I was sent an announcement yesterday about the new British Steel Pension Scheme. It’s a complicated message and I’ve tried to add comments that explain what each paragraph means in a little easier way. My comments are in green. They are simply my reaction to what I’m reading. It’s not my company’s and I’m trying to give a blogger’s opinion.
I’ve used the £2.2bn surplus number that’s in Tata’s accounts and confirmed in the FT.
Announcing its financial results on Wednesday, the Mumbai-based group said the new UK scheme had a £2.2bn non-cash accounting surplus.
There have already been calls for this surplus to be promised to members as improved benefits. The announcement from the Trustees (below), explains why everyone should hold off.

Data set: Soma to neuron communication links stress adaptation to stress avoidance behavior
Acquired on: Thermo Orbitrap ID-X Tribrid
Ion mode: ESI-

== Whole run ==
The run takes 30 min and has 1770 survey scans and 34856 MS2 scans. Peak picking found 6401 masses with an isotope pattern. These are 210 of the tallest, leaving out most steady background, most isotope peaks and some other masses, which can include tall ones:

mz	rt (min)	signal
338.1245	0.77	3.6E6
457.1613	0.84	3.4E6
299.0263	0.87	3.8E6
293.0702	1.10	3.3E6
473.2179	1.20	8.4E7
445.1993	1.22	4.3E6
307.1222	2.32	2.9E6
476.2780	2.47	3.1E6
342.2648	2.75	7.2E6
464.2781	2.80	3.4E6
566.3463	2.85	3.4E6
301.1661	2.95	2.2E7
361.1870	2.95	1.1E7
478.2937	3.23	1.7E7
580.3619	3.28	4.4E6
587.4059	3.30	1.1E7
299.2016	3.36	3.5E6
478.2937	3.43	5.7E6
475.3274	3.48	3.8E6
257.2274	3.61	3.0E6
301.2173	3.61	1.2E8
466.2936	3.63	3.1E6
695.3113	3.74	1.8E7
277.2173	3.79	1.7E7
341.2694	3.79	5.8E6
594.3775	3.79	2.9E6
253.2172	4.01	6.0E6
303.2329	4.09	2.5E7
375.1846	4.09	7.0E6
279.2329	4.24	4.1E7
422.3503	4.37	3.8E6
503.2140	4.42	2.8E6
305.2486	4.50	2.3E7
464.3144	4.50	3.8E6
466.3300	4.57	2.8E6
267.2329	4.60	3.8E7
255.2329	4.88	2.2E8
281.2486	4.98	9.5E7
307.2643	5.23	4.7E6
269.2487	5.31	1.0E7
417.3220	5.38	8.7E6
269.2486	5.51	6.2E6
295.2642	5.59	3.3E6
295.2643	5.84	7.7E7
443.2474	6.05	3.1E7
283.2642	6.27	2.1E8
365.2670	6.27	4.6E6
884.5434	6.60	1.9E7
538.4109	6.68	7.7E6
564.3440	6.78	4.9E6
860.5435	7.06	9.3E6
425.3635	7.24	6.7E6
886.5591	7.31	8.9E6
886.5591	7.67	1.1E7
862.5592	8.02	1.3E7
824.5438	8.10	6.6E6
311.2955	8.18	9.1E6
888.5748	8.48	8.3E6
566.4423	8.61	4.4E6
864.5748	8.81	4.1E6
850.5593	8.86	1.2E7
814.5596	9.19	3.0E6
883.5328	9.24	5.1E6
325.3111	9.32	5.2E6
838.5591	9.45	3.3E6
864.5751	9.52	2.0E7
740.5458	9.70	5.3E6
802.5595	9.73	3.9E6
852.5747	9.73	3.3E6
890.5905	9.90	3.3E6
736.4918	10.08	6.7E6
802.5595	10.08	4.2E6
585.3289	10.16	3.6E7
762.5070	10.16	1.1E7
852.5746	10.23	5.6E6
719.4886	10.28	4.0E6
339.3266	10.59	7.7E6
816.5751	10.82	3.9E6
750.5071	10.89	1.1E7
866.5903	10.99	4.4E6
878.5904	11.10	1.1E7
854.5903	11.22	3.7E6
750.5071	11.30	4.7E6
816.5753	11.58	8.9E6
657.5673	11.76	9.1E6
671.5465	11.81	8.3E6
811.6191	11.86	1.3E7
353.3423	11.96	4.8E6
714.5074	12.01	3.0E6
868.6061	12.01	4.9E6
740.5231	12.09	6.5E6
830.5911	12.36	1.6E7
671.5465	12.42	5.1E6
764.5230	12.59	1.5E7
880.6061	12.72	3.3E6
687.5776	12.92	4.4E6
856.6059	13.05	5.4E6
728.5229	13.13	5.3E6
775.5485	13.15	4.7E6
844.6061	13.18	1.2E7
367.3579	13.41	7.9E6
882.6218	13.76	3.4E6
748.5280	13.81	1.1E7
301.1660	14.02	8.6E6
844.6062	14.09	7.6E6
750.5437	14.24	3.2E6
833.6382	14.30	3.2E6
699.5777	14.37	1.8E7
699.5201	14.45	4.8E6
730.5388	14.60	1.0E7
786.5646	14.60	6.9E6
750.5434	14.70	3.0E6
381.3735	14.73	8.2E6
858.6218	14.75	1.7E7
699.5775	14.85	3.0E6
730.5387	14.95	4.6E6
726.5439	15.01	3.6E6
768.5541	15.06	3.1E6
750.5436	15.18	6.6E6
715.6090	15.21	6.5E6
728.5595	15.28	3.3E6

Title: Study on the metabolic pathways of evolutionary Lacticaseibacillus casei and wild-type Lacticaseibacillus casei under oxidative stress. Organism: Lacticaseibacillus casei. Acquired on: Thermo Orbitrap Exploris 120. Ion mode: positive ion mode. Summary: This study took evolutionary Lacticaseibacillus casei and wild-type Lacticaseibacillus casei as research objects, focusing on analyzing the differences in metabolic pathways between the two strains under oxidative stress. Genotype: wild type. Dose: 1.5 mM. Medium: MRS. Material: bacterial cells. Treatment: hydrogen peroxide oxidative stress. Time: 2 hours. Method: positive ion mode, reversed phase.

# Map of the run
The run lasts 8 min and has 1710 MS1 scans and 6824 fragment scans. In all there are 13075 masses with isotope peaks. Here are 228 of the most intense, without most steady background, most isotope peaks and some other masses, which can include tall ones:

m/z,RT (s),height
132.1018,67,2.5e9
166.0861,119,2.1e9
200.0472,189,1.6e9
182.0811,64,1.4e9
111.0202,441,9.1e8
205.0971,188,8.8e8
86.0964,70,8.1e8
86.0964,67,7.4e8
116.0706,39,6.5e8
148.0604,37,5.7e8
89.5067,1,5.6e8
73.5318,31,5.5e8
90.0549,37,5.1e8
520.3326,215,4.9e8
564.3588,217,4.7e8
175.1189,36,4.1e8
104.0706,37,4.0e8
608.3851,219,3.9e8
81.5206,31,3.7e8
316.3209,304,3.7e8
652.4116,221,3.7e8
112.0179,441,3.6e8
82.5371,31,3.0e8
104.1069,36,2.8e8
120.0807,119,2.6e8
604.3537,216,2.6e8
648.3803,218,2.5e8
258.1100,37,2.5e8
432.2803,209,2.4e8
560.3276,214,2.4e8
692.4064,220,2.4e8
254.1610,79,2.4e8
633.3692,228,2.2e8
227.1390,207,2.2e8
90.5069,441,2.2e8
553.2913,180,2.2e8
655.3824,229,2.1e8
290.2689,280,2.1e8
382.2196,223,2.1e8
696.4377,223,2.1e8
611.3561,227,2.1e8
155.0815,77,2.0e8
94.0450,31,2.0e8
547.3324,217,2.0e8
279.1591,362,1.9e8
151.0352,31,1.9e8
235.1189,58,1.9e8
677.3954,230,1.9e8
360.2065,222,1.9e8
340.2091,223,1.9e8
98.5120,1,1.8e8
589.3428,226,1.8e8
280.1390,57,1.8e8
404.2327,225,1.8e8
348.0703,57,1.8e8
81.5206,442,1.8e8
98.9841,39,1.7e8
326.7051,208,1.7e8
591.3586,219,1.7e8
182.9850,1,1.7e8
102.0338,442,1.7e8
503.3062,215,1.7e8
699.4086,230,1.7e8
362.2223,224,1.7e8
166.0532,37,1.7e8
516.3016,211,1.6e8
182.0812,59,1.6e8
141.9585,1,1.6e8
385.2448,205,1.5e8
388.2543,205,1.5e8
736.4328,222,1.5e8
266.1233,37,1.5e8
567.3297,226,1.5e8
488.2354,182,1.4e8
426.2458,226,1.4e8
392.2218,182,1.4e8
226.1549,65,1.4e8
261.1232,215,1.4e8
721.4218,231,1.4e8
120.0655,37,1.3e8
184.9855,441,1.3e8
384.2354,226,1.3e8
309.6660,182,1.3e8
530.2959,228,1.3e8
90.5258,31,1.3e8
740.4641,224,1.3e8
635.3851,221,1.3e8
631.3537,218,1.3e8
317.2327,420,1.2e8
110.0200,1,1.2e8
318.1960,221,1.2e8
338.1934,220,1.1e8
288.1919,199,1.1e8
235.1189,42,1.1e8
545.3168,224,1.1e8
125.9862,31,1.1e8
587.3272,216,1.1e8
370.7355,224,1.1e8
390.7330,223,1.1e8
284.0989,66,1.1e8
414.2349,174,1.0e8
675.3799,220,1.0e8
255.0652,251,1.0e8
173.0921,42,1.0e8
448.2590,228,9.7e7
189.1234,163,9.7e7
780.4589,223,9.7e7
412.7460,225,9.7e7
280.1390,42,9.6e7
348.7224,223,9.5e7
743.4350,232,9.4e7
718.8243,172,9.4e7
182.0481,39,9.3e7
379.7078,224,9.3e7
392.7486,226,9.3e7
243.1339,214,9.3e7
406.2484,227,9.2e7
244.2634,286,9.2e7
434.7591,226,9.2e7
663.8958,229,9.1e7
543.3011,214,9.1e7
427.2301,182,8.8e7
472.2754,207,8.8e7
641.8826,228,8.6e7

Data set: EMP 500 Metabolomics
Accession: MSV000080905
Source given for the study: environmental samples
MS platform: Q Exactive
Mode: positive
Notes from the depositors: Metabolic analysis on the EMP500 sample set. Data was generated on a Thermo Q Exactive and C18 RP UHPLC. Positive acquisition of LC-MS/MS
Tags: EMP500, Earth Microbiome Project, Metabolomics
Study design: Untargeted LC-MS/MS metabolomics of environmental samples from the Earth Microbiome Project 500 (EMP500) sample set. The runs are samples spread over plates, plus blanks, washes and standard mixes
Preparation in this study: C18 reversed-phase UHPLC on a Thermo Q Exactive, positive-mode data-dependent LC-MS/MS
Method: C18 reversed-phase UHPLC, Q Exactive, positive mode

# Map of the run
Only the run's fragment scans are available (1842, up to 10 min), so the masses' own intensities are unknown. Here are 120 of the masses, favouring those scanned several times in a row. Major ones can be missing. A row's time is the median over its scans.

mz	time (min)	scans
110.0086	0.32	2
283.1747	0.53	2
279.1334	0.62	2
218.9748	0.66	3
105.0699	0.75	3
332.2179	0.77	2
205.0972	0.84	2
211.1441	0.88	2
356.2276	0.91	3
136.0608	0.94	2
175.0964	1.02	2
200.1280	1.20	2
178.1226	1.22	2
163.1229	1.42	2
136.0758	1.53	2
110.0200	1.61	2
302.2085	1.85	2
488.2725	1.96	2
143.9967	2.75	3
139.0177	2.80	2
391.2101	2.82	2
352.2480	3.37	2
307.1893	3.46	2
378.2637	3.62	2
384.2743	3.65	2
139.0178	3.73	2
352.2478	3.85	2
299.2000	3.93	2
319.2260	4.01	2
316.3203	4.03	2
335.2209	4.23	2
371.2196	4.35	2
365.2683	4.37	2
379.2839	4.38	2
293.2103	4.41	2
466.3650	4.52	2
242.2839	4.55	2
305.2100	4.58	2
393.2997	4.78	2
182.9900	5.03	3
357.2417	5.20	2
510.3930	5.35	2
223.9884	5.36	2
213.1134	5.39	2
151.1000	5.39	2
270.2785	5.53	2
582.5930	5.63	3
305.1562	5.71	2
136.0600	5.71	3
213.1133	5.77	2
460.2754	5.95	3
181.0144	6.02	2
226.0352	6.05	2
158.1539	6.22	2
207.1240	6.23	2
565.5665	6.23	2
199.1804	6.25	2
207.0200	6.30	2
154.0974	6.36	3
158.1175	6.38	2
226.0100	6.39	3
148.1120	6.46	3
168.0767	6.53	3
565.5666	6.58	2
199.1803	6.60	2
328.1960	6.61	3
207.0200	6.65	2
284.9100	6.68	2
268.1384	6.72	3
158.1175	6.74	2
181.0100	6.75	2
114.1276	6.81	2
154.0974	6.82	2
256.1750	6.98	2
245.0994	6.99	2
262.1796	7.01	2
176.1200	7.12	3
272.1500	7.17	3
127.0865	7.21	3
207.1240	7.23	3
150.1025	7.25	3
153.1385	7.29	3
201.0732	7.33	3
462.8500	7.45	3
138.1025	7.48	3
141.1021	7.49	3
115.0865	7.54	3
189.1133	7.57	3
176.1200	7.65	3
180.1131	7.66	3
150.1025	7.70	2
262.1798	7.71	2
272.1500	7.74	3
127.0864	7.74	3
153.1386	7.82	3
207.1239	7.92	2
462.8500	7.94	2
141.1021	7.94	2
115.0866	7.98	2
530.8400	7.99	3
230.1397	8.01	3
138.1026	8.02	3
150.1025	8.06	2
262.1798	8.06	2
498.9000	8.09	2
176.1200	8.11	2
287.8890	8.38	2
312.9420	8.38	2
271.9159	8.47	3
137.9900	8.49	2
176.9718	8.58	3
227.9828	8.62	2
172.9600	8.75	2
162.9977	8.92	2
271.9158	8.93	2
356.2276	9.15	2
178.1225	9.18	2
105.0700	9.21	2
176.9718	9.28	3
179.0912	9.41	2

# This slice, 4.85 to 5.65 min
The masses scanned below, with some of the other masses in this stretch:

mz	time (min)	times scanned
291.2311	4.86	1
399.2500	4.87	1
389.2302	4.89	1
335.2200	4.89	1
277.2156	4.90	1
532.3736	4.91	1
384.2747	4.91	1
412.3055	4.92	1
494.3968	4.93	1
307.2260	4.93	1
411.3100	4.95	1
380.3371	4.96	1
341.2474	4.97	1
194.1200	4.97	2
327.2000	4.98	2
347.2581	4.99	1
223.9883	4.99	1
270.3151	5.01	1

The £2.2bn is a Tata number , not a Trustee number. Surpluses can go down as well as up and the point of the buffer is to provide protection for scheme members who – without one – would be sailing close to the wind – or the PPF. Don’t forget that Tata are unlikely to withstand any cash-call from the Trustees if the Scheme gets into trouble and could declare itself bust rather than bail the scheme out.
The announcement is below.
You’ve had your time to choose and things have happened as planned. You’re either in the PPF waiting room, in BSPS2 (now New PPF) or you’re away with your transfer.
The new BSPS was set up to have sufficient assets from the outset to pay benefits over the lifetime of the Scheme using a low-risk, cashflow-driven investment policy with a prudent buffer (or funding surplus) to cover risks.